Exactly a year ago, on the national day which honours the achievements of the Egyptian police, the "Arab Spring" moved from Tunisia to Egypt. After just 18 days of peaceful protest, the Mubarak regime fell.
Twelve months later, a first interim balance must come up with a mixed judgement: on the one side, Egypt has changed substantially. A look at the increasingly lively way in which discussions are held and the varied approaches to protests which are evident in every area of life only show how the "Fall of the Egyptian Wall" has had an influence on daily life.
On the other side, the picture of a society undergoing a liberal revival has to be seriously questioned in the light of religious tension, accusations of torture against the military regime, the indiscriminate arrests of activists and the continued arbitrary use of power by the police.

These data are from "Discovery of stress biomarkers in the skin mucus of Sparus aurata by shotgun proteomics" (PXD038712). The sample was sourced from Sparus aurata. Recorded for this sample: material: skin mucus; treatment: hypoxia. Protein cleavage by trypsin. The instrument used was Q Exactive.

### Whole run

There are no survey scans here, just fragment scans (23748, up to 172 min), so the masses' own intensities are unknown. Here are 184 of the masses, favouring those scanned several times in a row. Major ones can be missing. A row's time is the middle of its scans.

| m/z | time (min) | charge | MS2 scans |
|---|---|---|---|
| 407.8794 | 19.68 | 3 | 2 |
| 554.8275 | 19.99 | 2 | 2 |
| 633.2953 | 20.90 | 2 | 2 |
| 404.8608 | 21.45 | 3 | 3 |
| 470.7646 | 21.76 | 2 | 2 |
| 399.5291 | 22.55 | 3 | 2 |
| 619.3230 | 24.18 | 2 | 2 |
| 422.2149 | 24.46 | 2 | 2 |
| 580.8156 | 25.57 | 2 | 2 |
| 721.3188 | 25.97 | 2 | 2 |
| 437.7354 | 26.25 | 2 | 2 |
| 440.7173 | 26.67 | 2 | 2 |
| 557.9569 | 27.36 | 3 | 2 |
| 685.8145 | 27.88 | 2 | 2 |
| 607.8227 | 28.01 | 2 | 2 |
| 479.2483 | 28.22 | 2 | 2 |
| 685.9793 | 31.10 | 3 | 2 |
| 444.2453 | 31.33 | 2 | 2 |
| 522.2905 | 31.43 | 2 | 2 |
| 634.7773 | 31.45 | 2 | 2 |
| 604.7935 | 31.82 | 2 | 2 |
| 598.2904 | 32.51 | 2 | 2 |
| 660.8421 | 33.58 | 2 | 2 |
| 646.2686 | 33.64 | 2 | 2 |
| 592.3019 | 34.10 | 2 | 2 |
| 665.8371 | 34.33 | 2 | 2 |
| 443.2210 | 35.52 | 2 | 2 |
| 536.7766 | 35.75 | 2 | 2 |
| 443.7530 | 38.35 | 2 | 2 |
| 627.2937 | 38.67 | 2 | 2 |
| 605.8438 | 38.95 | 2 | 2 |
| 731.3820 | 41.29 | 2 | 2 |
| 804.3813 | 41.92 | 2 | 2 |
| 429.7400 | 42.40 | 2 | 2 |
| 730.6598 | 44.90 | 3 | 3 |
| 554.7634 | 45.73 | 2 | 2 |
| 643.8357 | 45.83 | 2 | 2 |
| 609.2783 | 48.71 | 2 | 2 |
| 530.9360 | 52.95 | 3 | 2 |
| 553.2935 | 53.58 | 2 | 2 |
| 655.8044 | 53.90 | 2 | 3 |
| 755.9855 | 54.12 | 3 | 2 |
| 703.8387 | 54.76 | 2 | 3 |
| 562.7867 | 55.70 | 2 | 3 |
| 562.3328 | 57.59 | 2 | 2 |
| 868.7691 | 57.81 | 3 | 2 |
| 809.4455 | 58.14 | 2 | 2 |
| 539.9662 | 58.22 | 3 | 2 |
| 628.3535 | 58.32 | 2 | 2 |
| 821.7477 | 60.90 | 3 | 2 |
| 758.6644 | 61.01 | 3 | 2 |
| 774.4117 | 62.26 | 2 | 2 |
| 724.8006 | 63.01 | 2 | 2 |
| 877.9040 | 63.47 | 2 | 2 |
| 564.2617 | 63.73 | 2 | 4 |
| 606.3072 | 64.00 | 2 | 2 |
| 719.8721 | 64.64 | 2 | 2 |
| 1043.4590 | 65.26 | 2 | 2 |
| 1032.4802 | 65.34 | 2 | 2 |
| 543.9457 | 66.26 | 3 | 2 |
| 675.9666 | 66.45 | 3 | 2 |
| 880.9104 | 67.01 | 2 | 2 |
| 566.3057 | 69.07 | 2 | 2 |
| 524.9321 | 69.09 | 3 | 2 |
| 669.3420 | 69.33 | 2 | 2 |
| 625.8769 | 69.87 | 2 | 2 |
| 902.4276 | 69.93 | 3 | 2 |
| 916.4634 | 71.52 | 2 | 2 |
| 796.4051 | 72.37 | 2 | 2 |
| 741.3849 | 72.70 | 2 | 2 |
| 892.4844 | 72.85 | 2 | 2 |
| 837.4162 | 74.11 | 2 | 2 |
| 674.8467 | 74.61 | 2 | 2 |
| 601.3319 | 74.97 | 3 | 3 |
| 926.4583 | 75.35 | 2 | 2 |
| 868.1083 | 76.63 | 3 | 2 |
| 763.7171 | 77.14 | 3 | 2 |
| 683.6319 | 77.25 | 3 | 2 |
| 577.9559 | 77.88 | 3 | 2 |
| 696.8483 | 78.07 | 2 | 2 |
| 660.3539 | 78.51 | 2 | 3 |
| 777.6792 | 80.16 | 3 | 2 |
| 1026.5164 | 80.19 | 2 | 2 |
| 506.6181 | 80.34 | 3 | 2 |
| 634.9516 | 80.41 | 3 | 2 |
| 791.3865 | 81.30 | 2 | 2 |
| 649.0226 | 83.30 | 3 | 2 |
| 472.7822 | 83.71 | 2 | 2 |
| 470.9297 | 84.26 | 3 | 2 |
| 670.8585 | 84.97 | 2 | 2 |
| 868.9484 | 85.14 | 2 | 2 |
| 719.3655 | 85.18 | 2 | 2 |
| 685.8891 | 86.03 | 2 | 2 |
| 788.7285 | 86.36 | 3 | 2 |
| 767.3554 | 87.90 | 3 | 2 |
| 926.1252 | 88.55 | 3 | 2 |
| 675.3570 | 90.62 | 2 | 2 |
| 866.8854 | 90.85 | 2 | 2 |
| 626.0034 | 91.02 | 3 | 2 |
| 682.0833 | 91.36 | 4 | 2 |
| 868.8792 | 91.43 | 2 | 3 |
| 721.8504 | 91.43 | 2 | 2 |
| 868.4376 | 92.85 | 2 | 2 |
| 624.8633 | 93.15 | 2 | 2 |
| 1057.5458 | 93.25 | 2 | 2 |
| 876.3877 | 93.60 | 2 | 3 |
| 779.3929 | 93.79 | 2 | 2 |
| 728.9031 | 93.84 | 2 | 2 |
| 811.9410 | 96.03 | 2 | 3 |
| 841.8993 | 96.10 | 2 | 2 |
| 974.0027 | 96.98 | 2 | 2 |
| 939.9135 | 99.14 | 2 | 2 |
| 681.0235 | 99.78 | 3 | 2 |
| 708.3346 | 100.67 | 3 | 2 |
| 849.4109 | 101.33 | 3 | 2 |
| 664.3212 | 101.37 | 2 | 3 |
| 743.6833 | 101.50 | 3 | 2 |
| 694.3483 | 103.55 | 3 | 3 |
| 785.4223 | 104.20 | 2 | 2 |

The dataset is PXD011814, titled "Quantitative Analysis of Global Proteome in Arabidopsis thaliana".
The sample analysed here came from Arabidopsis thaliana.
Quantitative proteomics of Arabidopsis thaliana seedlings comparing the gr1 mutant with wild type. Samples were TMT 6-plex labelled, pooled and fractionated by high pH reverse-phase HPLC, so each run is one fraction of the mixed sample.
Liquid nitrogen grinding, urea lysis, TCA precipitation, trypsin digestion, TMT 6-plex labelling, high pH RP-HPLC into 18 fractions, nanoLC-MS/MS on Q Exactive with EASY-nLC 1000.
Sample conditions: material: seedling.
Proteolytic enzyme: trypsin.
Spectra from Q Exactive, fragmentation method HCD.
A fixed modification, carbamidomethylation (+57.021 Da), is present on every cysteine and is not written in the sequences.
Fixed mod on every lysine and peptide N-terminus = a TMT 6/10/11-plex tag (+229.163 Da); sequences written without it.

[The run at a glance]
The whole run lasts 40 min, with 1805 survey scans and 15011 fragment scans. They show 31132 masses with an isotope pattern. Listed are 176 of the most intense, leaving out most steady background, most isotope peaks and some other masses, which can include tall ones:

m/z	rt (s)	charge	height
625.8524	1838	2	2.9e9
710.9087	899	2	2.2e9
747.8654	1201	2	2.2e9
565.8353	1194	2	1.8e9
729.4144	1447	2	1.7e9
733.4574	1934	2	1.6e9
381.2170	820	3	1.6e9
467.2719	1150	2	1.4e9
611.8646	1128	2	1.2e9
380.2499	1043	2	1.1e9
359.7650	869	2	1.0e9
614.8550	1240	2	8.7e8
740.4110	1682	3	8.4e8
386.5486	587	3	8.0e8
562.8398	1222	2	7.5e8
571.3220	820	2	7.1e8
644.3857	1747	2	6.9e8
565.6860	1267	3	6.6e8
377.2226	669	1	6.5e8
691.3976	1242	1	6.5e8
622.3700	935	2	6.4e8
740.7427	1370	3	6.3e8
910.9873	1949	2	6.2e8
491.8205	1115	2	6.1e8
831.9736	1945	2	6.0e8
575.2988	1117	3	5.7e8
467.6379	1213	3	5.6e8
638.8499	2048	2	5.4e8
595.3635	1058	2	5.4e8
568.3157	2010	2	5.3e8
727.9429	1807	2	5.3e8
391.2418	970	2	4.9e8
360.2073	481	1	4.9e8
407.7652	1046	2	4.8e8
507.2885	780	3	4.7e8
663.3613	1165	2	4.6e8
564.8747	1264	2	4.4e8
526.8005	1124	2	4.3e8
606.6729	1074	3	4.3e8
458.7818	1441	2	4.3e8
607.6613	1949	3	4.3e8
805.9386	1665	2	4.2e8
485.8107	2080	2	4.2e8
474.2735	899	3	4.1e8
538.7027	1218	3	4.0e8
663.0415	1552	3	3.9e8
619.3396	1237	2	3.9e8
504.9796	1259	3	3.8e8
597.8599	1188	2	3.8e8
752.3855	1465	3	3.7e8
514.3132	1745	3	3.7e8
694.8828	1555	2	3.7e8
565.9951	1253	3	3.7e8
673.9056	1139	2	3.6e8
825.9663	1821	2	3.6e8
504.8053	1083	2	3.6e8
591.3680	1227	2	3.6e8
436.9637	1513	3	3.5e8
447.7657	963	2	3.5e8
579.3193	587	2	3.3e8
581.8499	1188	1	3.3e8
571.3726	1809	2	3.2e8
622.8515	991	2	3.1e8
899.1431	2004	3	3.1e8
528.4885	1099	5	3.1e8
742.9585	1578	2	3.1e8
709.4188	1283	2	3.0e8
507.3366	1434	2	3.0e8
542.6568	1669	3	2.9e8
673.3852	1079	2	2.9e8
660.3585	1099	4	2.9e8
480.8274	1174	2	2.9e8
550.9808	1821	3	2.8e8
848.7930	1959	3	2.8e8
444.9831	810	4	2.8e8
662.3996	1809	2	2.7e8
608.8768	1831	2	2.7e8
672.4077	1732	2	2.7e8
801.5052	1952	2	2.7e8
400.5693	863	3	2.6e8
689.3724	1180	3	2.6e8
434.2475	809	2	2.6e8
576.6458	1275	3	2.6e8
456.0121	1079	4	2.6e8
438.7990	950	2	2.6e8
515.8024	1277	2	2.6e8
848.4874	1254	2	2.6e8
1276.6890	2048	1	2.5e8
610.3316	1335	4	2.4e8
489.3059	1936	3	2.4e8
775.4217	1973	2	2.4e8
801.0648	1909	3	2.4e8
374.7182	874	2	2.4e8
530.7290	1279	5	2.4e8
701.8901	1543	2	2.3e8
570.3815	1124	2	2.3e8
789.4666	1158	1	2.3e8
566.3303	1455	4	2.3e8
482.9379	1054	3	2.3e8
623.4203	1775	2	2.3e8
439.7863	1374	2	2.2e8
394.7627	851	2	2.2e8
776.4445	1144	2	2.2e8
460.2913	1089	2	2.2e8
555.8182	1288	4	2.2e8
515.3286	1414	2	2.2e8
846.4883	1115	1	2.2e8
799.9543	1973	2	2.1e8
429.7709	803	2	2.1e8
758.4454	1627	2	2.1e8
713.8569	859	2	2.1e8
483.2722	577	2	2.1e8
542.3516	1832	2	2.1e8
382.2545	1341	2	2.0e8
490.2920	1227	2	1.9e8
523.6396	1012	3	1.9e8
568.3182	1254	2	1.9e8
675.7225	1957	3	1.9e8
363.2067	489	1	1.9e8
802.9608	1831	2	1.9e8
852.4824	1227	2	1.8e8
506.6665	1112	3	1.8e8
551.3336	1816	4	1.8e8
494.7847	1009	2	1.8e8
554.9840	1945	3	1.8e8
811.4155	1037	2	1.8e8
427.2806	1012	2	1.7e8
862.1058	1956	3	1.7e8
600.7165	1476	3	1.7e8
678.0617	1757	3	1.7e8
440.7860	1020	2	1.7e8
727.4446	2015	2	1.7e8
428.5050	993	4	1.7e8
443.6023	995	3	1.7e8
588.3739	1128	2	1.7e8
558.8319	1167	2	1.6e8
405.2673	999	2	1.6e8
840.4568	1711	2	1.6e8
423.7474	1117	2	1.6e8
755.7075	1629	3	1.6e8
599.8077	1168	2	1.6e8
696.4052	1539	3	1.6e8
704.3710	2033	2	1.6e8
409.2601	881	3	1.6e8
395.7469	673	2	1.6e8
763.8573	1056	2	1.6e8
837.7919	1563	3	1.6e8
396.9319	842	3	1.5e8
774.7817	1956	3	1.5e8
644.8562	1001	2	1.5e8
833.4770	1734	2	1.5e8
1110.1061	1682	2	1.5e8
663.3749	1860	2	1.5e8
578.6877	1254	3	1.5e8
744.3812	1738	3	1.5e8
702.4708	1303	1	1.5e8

Contradictory signals from the military council
Since it took over presidential powers on 11 February 2011, the military council has been sending very contradictory signals. That, and its inadequate public relations, has repeatedly provided an excuse, especially for the young members of the protest movement, for them to recall to mind the "values of the revolution" and insist that they be respected.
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